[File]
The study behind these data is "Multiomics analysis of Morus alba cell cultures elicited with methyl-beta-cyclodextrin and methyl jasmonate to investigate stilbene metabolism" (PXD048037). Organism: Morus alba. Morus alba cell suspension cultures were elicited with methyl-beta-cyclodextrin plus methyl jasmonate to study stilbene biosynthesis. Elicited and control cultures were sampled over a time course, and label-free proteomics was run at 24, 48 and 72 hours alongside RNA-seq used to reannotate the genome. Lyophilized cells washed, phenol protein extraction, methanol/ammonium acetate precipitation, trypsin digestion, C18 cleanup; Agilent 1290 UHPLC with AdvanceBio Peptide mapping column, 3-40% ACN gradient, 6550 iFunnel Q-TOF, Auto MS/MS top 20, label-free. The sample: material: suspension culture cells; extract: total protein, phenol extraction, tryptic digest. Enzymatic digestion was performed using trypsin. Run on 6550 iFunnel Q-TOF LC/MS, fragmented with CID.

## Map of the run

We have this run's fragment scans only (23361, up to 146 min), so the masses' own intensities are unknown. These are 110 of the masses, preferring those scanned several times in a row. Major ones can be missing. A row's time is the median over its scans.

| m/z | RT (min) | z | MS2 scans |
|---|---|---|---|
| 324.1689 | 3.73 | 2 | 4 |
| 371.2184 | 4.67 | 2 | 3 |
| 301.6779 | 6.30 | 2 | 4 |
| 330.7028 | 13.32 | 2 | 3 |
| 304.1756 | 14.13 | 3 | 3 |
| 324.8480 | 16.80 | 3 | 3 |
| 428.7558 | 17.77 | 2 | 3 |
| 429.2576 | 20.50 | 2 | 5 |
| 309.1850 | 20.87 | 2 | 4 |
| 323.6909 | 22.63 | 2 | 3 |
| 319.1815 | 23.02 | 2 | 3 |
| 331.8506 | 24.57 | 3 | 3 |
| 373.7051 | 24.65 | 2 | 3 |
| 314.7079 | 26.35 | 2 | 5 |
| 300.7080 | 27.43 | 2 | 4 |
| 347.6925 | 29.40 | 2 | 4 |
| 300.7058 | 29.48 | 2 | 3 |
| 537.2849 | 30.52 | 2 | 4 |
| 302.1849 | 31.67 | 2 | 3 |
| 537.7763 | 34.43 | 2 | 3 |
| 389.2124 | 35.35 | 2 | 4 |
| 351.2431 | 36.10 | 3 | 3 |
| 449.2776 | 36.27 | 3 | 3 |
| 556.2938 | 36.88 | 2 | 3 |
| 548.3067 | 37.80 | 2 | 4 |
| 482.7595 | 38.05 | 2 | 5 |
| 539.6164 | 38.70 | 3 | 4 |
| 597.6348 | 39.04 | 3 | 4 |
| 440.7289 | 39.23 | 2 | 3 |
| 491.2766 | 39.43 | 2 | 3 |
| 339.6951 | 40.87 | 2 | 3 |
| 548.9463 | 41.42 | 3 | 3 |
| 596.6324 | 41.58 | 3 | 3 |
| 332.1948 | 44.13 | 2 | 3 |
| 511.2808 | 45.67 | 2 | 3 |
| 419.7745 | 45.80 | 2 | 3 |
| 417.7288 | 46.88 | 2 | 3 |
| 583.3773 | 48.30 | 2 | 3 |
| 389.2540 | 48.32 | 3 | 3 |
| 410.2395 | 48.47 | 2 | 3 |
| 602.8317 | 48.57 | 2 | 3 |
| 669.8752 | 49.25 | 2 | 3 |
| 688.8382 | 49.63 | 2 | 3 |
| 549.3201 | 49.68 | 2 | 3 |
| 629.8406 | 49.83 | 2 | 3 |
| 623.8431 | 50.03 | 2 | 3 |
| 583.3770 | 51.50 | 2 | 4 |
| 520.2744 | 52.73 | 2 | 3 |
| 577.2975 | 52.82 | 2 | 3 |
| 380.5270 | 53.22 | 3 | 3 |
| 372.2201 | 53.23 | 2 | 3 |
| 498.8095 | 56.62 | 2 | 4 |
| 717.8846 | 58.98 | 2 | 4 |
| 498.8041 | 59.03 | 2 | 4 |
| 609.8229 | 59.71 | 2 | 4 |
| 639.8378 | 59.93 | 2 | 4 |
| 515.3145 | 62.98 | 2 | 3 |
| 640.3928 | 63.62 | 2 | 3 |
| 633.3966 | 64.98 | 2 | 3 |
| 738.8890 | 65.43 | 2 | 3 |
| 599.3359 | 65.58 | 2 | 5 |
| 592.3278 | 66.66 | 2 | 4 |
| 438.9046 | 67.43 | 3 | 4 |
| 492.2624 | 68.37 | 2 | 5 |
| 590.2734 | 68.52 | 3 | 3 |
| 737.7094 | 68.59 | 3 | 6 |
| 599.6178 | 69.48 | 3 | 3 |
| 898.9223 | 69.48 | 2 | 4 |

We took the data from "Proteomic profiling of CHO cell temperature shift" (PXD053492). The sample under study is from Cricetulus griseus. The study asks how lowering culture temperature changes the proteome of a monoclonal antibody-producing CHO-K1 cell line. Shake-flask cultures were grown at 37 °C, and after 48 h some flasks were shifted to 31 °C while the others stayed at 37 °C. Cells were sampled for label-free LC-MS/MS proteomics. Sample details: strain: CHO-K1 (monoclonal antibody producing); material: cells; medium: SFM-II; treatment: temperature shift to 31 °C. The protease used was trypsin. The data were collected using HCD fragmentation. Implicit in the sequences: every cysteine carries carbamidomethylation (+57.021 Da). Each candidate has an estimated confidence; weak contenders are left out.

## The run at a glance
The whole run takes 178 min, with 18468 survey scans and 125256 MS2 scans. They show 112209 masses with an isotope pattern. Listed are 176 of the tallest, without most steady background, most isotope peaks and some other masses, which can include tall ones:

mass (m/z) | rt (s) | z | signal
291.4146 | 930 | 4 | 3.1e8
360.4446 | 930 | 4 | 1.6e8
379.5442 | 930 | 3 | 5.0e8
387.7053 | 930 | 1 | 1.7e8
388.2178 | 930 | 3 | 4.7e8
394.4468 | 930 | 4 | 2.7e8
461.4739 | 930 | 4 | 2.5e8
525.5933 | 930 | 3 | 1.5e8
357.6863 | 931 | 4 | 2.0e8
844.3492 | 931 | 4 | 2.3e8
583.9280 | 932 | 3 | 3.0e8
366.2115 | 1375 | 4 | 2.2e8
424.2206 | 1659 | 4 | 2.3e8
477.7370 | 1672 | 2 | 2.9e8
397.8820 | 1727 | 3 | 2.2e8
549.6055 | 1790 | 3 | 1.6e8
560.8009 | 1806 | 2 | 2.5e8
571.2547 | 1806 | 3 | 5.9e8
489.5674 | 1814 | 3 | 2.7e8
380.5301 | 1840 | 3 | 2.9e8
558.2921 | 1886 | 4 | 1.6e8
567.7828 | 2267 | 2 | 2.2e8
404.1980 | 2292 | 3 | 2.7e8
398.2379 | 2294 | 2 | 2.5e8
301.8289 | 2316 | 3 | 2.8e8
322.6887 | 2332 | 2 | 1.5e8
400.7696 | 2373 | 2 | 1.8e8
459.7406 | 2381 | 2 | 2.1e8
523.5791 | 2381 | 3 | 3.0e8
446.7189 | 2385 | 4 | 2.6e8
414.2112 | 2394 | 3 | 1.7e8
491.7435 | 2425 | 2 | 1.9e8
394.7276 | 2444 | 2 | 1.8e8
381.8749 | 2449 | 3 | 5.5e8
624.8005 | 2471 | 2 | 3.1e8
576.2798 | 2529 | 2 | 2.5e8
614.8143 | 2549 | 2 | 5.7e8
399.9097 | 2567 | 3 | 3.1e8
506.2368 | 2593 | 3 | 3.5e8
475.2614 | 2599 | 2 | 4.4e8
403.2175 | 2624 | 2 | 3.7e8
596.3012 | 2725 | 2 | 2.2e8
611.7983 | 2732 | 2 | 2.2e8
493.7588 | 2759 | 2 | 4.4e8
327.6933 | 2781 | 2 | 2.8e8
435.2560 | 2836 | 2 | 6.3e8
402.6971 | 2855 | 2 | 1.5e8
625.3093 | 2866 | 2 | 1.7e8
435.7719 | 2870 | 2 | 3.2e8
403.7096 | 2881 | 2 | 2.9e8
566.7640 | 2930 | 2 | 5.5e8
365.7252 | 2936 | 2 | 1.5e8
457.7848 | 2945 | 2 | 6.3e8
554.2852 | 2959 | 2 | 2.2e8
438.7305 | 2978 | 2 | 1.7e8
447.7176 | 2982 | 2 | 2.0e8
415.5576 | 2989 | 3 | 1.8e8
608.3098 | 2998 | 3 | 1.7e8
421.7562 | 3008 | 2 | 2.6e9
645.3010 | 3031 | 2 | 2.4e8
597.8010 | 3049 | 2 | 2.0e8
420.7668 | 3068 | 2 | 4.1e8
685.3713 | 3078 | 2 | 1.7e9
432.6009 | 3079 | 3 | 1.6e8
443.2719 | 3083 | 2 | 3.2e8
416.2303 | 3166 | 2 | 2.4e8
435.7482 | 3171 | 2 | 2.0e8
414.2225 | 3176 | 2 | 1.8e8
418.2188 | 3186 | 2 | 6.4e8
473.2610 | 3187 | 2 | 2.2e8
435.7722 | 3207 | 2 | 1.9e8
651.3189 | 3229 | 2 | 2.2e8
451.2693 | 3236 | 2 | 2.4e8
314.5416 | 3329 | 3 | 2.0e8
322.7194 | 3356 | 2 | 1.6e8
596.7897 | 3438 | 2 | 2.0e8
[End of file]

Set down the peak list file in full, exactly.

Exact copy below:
The study behind these data is "Multiomics analysis of Morus alba cell cultures elicited with methyl-beta-cyclodextrin and methyl jasmonate to investigate stilbene metabolism" (PXD048037). Organism: Morus alba. Morus alba cell suspension cultures were elicited with methyl-beta-cyclodextrin plus methyl jasmonate to study stilbene biosynthesis. Elicited and control cultures were sampled over a time course, and label-free proteomics was run at 24, 48 and 72 hours alongside RNA-seq used to reannotate the genome. Lyophilized cells washed, phenol protein extraction, methanol/ammonium acetate precipitation, trypsin digestion, C18 cleanup; Agilent 1290 UHPLC with AdvanceBio Peptide mapping column, 3-40% ACN gradient, 6550 iFunnel Q-TOF, Auto MS/MS top 20, label-free. The sample: material: suspension culture cells; extract: total protein, phenol extraction, tryptic digest. Enzymatic digestion was performed using trypsin. Run on 6550 iFunnel Q-TOF LC/MS, fragmented with CID.

## Map of the run

We have this run's fragment scans only (23361, up to 146 min), so the masses' own intensities are unknown. These are 110 of the masses, preferring those scanned several times in a row. Major ones can be missing. A row's time is the median over its scans.

| m/z | RT (min) | z | MS2 scans |
|---|---|---|---|
| 324.1689 | 3.73 | 2 | 4 |
| 371.2184 | 4.67 | 2 | 3 |
| 301.6779 | 6.30 | 2 | 4 |
| 330.7028 | 13.32 | 2 | 3 |
| 304.1756 | 14.13 | 3 | 3 |
| 324.8480 | 16.80 | 3 | 3 |
| 428.7558 | 17.77 | 2 | 3 |
| 429.2576 | 20.50 | 2 | 5 |
| 309.1850 | 20.87 | 2 | 4 |
| 323.6909 | 22.63 | 2 | 3 |
| 319.1815 | 23.02 | 2 | 3 |
| 331.8506 | 24.57 | 3 | 3 |
| 373.7051 | 24.65 | 2 | 3 |
| 314.7079 | 26.35 | 2 | 5 |
| 300.7080 | 27.43 | 2 | 4 |
| 347.6925 | 29.40 | 2 | 4 |
| 300.7058 | 29.48 | 2 | 3 |
| 537.2849 | 30.52 | 2 | 4 |
| 302.1849 | 31.67 | 2 | 3 |
| 537.7763 | 34.43 | 2 | 3 |
| 389.2124 | 35.35 | 2 | 4 |
| 351.2431 | 36.10 | 3 | 3 |
| 449.2776 | 36.27 | 3 | 3 |
| 556.2938 | 36.88 | 2 | 3 |
| 548.3067 | 37.80 | 2 | 4 |
| 482.7595 | 38.05 | 2 | 5 |
| 539.6164 | 38.70 | 3 | 4 |
| 597.6348 | 39.04 | 3 | 4 |
| 440.7289 | 39.23 | 2 | 3 |
| 491.2766 | 39.43 | 2 | 3 |
| 339.6951 | 40.87 | 2 | 3 |
| 548.9463 | 41.42 | 3 | 3 |
| 596.6324 | 41.58 | 3 | 3 |
| 332.1948 | 44.13 | 2 | 3 |
| 511.2808 | 45.67 | 2 | 3 |
| 419.7745 | 45.80 | 2 | 3 |
| 417.7288 | 46.88 | 2 | 3 |
| 583.3773 | 48.30 | 2 | 3 |
| 389.2540 | 48.32 | 3 | 3 |
| 410.2395 | 48.47 | 2 | 3 |
| 602.8317 | 48.57 | 2 | 3 |
| 669.8752 | 49.25 | 2 | 3 |
| 688.8382 | 49.63 | 2 | 3 |
| 549.3201 | 49.68 | 2 | 3 |
| 629.8406 | 49.83 | 2 | 3 |
| 623.8431 | 50.03 | 2 | 3 |
| 583.3770 | 51.50 | 2 | 4 |
| 520.2744 | 52.73 | 2 | 3 |
| 577.2975 | 52.82 | 2 | 3 |
| 380.5270 | 53.22 | 3 | 3 |
| 372.2201 | 53.23 | 2 | 3 |
| 498.8095 | 56.62 | 2 | 4 |
| 717.8846 | 58.98 | 2 | 4 |
| 498.8041 | 59.03 | 2 | 4 |
| 609.8229 | 59.71 | 2 | 4 |
| 639.8378 | 59.93 | 2 | 4 |
| 515.3145 | 62.98 | 2 | 3 |
| 640.3928 | 63.62 | 2 | 3 |
| 633.3966 | 64.98 | 2 | 3 |
| 738.8890 | 65.43 | 2 | 3 |
| 599.3359 | 65.58 | 2 | 5 |
| 592.3278 | 66.66 | 2 | 4 |
| 438.9046 | 67.43 | 3 | 4 |
| 492.2624 | 68.37 | 2 | 5 |
| 590.2734 | 68.52 | 3 | 3 |
| 737.7094 | 68.59 | 3 | 6 |
| 599.6178 | 69.48 | 3 | 3 |
| 898.9223 | 69.48 | 2 | 4 |

We took the data from "Proteomic profiling of CHO cell temperature shift" (PXD053492). The sample under study is from Cricetulus griseus. The study asks how lowering culture temperature changes the proteome of a monoclonal antibody-producing CHO-K1 cell line. Shake-flask cultures were grown at 37 °C, and after 48 h some flasks were shifted to 31 °C while the others stayed at 37 °C. Cells were sampled for label-free LC-MS/MS proteomics. Sample details: strain: CHO-K1 (monoclonal antibody producing); material: cells; medium: SFM-II; treatment: temperature shift to 31 °C. The protease used was trypsin. The data were collected using HCD fragmentation. Implicit in the sequences: every cysteine carries carbamidomethylation (+57.021 Da). Each candidate has an estimated confidence; weak contenders are left out.

## The run at a glance
The whole run takes 178 min, with 18468 survey scans and 125256 MS2 scans. They show 112209 masses with an isotope pattern. Listed are 176 of the tallest, without most steady background, most isotope peaks and some other masses, which can include tall ones:

mass (m/z) | rt (s) | z | signal
291.4146 | 930 | 4 | 3.1e8
360.4446 | 930 | 4 | 1.6e8
379.5442 | 930 | 3 | 5.0e8
387.7053 | 930 | 1 | 1.7e8
388.2178 | 930 | 3 | 4.7e8
394.4468 | 930 | 4 | 2.7e8
461.4739 | 930 | 4 | 2.5e8
525.5933 | 930 | 3 | 1.5e8
357.6863 | 931 | 4 | 2.0e8
844.3492 | 931 | 4 | 2.3e8
583.9280 | 932 | 3 | 3.0e8
366.2115 | 1375 | 4 | 2.2e8
424.2206 | 1659 | 4 | 2.3e8
477.7370 | 1672 | 2 | 2.9e8
397.8820 | 1727 | 3 | 2.2e8
549.6055 | 1790 | 3 | 1.6e8
560.8009 | 1806 | 2 | 2.5e8
571.2547 | 1806 | 3 | 5.9e8
489.5674 | 1814 | 3 | 2.7e8
380.5301 | 1840 | 3 | 2.9e8
558.2921 | 1886 | 4 | 1.6e8
567.7828 | 2267 | 2 | 2.2e8
404.1980 | 2292 | 3 | 2.7e8
398.2379 | 2294 | 2 | 2.5e8
301.8289 | 2316 | 3 | 2.8e8
322.6887 | 2332 | 2 | 1.5e8
400.7696 | 2373 | 2 | 1.8e8
459.7406 | 2381 | 2 | 2.1e8
523.5791 | 2381 | 3 | 3.0e8
446.7189 | 2385 | 4 | 2.6e8
414.2112 | 2394 | 3 | 1.7e8
491.7435 | 2425 | 2 | 1.9e8
394.7276 | 2444 | 2 | 1.8e8
381.8749 | 2449 | 3 | 5.5e8
624.8005 | 2471 | 2 | 3.1e8
576.2798 | 2529 | 2 | 2.5e8
614.8143 | 2549 | 2 | 5.7e8
399.9097 | 2567 | 3 | 3.1e8
506.2368 | 2593 | 3 | 3.5e8
475.2614 | 2599 | 2 | 4.4e8
403.2175 | 2624 | 2 | 3.7e8
596.3012 | 2725 | 2 | 2.2e8
611.7983 | 2732 | 2 | 2.2e8
493.7588 | 2759 | 2 | 4.4e8
327.6933 | 2781 | 2 | 2.8e8
435.2560 | 2836 | 2 | 6.3e8
402.6971 | 2855 | 2 | 1.5e8
625.3093 | 2866 | 2 | 1.7e8
435.7719 | 2870 | 2 | 3.2e8
403.7096 | 2881 | 2 | 2.9e8
566.7640 | 2930 | 2 | 5.5e8
365.7252 | 2936 | 2 | 1.5e8
457.7848 | 2945 | 2 | 6.3e8
554.2852 | 2959 | 2 | 2.2e8
438.7305 | 2978 | 2 | 1.7e8
447.7176 | 2982 | 2 | 2.0e8
415.5576 | 2989 | 3 | 1.8e8
608.3098 | 2998 | 3 | 1.7e8
421.7562 | 3008 | 2 | 2.6e9
645.3010 | 3031 | 2 | 2.4e8
597.8010 | 3049 | 2 | 2.0e8
420.7668 | 3068 | 2 | 4.1e8
685.3713 | 3078 | 2 | 1.7e9
432.6009 | 3079 | 3 | 1.6e8
443.2719 | 3083 | 2 | 3.2e8
416.2303 | 3166 | 2 | 2.4e8
435.7482 | 3171 | 2 | 2.0e8
414.2225 | 3176 | 2 | 1.8e8
418.2188 | 3186 | 2 | 6.4e8
473.2610 | 3187 | 2 | 2.2e8
435.7722 | 3207 | 2 | 1.9e8
651.3189 | 3229 | 2 | 2.2e8
451.2693 | 3236 | 2 | 2.4e8
314.5416 | 3329 | 3 | 2.0e8
322.7194 | 3356 | 2 | 1.6e8
596.7897 | 3438 | 2 | 2.0e8